Now, this scenario does not require mutations to be ‘turned on’ in order to allow evolution. There is no absolute necessity for evolution to occur at all – certainly not to keep evolutionary theorists happy! All that evolution theory is saying is that IF changes happen, THEN populations will evolve, and these are the causal factors involved.

    Now, although no-one explicitly stated and then cleared up the “paradox” last century, if they had, the Modern Synthesis would have been perfectly up to the job of explaining why it is not a paradox at all.

    From the paper:

    Unbounded random change of nucleotide codes through the accumulation of irreparable, advantageous, codeexpanding, inheritable mutations at the level of individual nucleotides, as proposed by evolutionary theory, requires the mutation protection at the level of the individual nucleotides and at the higher levels of the code to be switched off or at least to dysfunction.

    Well, it definitely does not require it to be turned off. But yes, it would have to be “dysfunctional” in order for evolution to happen. And it is, so no problem there then.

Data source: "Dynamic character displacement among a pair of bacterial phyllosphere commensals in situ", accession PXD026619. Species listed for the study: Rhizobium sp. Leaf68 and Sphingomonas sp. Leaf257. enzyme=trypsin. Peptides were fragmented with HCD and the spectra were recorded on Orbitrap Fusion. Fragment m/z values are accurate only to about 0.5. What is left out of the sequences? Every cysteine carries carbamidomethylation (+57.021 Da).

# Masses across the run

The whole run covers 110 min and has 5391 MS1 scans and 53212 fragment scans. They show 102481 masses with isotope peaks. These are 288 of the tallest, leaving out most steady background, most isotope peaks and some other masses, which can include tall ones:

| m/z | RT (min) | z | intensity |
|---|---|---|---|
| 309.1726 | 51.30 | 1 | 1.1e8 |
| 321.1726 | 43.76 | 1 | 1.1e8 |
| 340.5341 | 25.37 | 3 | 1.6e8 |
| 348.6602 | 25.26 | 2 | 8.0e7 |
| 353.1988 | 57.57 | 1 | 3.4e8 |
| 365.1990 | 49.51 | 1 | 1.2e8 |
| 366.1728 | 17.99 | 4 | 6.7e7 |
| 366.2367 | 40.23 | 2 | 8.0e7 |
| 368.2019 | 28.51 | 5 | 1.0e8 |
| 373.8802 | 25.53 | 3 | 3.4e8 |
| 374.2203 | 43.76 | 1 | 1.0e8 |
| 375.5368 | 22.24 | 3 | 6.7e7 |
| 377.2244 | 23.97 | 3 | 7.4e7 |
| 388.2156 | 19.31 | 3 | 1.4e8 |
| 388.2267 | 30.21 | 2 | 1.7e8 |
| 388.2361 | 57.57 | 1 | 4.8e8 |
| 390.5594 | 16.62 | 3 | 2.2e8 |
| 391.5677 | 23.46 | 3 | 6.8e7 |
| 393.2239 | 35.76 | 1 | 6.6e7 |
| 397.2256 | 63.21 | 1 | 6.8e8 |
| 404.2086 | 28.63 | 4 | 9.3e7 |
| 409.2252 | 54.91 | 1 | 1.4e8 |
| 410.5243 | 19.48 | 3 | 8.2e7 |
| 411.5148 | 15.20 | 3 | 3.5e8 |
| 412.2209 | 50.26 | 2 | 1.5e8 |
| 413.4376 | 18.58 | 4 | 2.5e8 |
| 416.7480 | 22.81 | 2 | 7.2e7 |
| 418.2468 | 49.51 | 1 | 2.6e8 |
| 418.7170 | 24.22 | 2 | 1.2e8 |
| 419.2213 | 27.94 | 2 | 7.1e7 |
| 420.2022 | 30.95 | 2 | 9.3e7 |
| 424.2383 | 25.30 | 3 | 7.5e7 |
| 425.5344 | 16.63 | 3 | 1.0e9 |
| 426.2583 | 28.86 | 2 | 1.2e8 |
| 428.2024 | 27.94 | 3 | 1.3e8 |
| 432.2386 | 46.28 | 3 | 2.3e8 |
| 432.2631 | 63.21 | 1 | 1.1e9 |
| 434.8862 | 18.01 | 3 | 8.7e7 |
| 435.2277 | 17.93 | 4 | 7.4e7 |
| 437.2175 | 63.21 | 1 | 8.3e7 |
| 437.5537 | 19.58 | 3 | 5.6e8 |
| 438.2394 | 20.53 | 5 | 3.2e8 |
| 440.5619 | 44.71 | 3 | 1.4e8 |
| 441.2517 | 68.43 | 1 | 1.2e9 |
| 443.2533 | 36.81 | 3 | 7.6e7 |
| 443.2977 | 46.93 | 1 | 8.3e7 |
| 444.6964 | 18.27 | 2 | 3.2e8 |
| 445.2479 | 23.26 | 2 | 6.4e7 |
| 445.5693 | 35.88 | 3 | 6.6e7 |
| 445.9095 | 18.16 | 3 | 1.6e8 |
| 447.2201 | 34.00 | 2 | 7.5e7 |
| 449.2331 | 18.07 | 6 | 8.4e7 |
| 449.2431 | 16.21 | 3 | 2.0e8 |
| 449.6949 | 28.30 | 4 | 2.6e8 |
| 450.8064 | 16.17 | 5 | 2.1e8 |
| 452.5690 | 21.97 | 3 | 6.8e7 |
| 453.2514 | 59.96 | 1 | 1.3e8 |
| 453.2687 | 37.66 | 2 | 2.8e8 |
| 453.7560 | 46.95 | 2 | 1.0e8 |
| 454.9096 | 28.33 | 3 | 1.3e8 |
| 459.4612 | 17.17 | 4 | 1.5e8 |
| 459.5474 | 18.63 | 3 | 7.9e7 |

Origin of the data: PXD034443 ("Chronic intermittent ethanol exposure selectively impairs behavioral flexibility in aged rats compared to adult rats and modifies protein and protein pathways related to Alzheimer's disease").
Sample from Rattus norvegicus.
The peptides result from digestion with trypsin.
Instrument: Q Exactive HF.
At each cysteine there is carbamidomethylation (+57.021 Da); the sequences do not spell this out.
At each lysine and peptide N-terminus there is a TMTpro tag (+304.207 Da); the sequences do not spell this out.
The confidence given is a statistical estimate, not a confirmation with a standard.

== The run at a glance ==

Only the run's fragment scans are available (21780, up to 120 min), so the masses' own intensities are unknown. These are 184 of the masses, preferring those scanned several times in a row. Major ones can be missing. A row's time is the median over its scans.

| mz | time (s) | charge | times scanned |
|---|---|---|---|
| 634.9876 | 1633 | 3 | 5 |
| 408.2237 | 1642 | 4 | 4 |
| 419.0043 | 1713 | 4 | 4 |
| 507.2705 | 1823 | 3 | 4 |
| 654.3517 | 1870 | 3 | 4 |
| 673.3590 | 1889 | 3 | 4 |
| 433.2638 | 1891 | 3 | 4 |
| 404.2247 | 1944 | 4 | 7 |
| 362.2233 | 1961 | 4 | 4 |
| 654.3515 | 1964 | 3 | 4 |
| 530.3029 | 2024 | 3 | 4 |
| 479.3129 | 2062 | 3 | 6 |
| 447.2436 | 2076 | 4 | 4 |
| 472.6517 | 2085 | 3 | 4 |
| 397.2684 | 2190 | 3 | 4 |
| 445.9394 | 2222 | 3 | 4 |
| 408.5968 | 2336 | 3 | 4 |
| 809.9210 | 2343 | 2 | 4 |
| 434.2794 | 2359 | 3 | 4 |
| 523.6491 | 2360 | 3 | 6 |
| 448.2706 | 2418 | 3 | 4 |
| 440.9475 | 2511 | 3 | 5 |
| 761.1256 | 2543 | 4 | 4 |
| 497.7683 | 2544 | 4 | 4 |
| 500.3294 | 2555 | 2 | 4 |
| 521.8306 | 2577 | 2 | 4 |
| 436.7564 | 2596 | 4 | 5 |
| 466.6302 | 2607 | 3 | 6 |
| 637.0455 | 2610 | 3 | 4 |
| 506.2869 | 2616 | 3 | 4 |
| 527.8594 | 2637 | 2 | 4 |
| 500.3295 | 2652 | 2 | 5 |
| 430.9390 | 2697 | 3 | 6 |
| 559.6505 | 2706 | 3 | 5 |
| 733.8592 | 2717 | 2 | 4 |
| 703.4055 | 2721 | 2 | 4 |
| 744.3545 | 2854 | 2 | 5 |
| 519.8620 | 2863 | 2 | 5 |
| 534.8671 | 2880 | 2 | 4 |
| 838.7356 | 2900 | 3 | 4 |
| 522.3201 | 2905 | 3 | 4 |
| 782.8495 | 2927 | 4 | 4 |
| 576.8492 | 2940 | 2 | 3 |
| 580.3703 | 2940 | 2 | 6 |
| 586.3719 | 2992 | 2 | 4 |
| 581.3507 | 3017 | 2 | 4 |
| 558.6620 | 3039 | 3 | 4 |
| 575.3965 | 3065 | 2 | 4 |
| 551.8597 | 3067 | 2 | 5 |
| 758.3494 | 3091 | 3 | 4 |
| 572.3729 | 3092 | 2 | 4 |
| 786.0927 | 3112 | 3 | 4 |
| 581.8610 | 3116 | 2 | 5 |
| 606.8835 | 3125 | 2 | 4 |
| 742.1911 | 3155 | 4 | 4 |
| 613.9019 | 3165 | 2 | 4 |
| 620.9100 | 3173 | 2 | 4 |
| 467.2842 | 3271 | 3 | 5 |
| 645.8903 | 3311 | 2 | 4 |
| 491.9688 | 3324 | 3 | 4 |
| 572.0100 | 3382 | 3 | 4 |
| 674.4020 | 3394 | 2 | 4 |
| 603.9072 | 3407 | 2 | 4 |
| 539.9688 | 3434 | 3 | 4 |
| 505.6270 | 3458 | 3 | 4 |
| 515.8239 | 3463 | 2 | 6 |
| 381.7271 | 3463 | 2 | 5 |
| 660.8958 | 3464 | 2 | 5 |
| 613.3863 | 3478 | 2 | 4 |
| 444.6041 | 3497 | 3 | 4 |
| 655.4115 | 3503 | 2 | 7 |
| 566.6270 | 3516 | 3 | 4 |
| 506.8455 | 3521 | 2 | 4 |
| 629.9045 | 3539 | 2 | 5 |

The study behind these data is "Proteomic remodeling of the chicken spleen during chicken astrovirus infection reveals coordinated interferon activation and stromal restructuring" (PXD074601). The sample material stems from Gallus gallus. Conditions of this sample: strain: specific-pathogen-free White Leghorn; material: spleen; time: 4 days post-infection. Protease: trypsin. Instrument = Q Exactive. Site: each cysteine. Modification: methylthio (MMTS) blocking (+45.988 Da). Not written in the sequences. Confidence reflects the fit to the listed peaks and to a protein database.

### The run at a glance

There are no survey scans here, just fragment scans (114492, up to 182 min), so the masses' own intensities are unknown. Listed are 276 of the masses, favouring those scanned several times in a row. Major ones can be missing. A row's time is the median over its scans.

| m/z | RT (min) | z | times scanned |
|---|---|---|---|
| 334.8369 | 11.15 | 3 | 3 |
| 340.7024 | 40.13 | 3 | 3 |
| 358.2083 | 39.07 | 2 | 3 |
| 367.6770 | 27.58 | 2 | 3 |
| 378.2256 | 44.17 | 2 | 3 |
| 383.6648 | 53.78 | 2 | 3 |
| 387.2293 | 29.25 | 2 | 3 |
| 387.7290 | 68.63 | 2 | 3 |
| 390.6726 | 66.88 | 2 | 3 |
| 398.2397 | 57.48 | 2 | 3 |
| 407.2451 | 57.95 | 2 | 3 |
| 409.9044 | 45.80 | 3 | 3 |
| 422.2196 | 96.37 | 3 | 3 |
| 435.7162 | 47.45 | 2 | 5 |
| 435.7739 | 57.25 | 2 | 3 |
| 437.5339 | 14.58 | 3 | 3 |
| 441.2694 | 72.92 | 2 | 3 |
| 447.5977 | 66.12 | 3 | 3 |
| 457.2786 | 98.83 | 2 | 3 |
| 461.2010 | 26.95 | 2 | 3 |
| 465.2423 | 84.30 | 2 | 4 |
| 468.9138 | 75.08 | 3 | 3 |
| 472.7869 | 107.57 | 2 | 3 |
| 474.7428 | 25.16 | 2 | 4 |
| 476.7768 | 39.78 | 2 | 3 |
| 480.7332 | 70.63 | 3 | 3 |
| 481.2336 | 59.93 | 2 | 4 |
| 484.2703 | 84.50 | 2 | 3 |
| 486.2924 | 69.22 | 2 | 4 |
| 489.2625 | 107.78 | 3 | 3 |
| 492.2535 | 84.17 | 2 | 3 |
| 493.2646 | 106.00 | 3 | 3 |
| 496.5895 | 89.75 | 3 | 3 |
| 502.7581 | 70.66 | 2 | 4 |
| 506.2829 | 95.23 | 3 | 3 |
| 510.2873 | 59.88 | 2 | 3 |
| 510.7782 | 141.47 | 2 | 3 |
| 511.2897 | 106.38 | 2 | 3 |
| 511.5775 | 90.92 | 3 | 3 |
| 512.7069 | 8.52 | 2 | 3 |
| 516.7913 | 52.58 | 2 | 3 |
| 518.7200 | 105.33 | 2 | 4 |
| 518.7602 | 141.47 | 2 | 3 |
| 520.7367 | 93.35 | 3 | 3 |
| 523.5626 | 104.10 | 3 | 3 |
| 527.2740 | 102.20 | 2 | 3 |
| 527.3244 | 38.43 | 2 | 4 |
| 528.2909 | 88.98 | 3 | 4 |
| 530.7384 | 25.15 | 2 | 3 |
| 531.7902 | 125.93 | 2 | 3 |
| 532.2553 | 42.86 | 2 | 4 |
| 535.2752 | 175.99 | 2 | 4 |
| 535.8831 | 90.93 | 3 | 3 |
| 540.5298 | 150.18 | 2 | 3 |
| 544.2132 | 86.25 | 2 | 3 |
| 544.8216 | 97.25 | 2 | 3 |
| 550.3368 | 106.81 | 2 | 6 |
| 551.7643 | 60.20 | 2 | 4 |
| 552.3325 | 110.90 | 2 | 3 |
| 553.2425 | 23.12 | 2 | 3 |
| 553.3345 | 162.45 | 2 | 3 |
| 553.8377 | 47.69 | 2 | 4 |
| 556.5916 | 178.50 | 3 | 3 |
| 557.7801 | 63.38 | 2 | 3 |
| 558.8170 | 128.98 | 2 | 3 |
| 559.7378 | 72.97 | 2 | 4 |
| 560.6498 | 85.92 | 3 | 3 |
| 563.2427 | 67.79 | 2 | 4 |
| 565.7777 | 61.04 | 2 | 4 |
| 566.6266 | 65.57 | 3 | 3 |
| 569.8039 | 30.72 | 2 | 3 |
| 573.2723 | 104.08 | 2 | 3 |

Dysfunctioning mutation protection, however, is the origin of cancer and hereditary diseases, which reduce the capacity to live and to reproduce.

    Yeah, it’s a pisser and no mistake! (Note: cancer is a disease of somatic cells, not the germ line, so it is irrelevant). Either way, you simply cannot stop cosmic rays and viruses and chemical mutagens from getting in. You cannot stop DNA polymerase from making a base-recognition mistake every n bases, or proofreading failures every y bases, or occasional slippage during homologous recombination. To perfect things, you would have to slow it down, like a computer copy process. Copy-and-verify takes a lot longer than copy alone. Slowing it down too much has undesirable consequences of its own.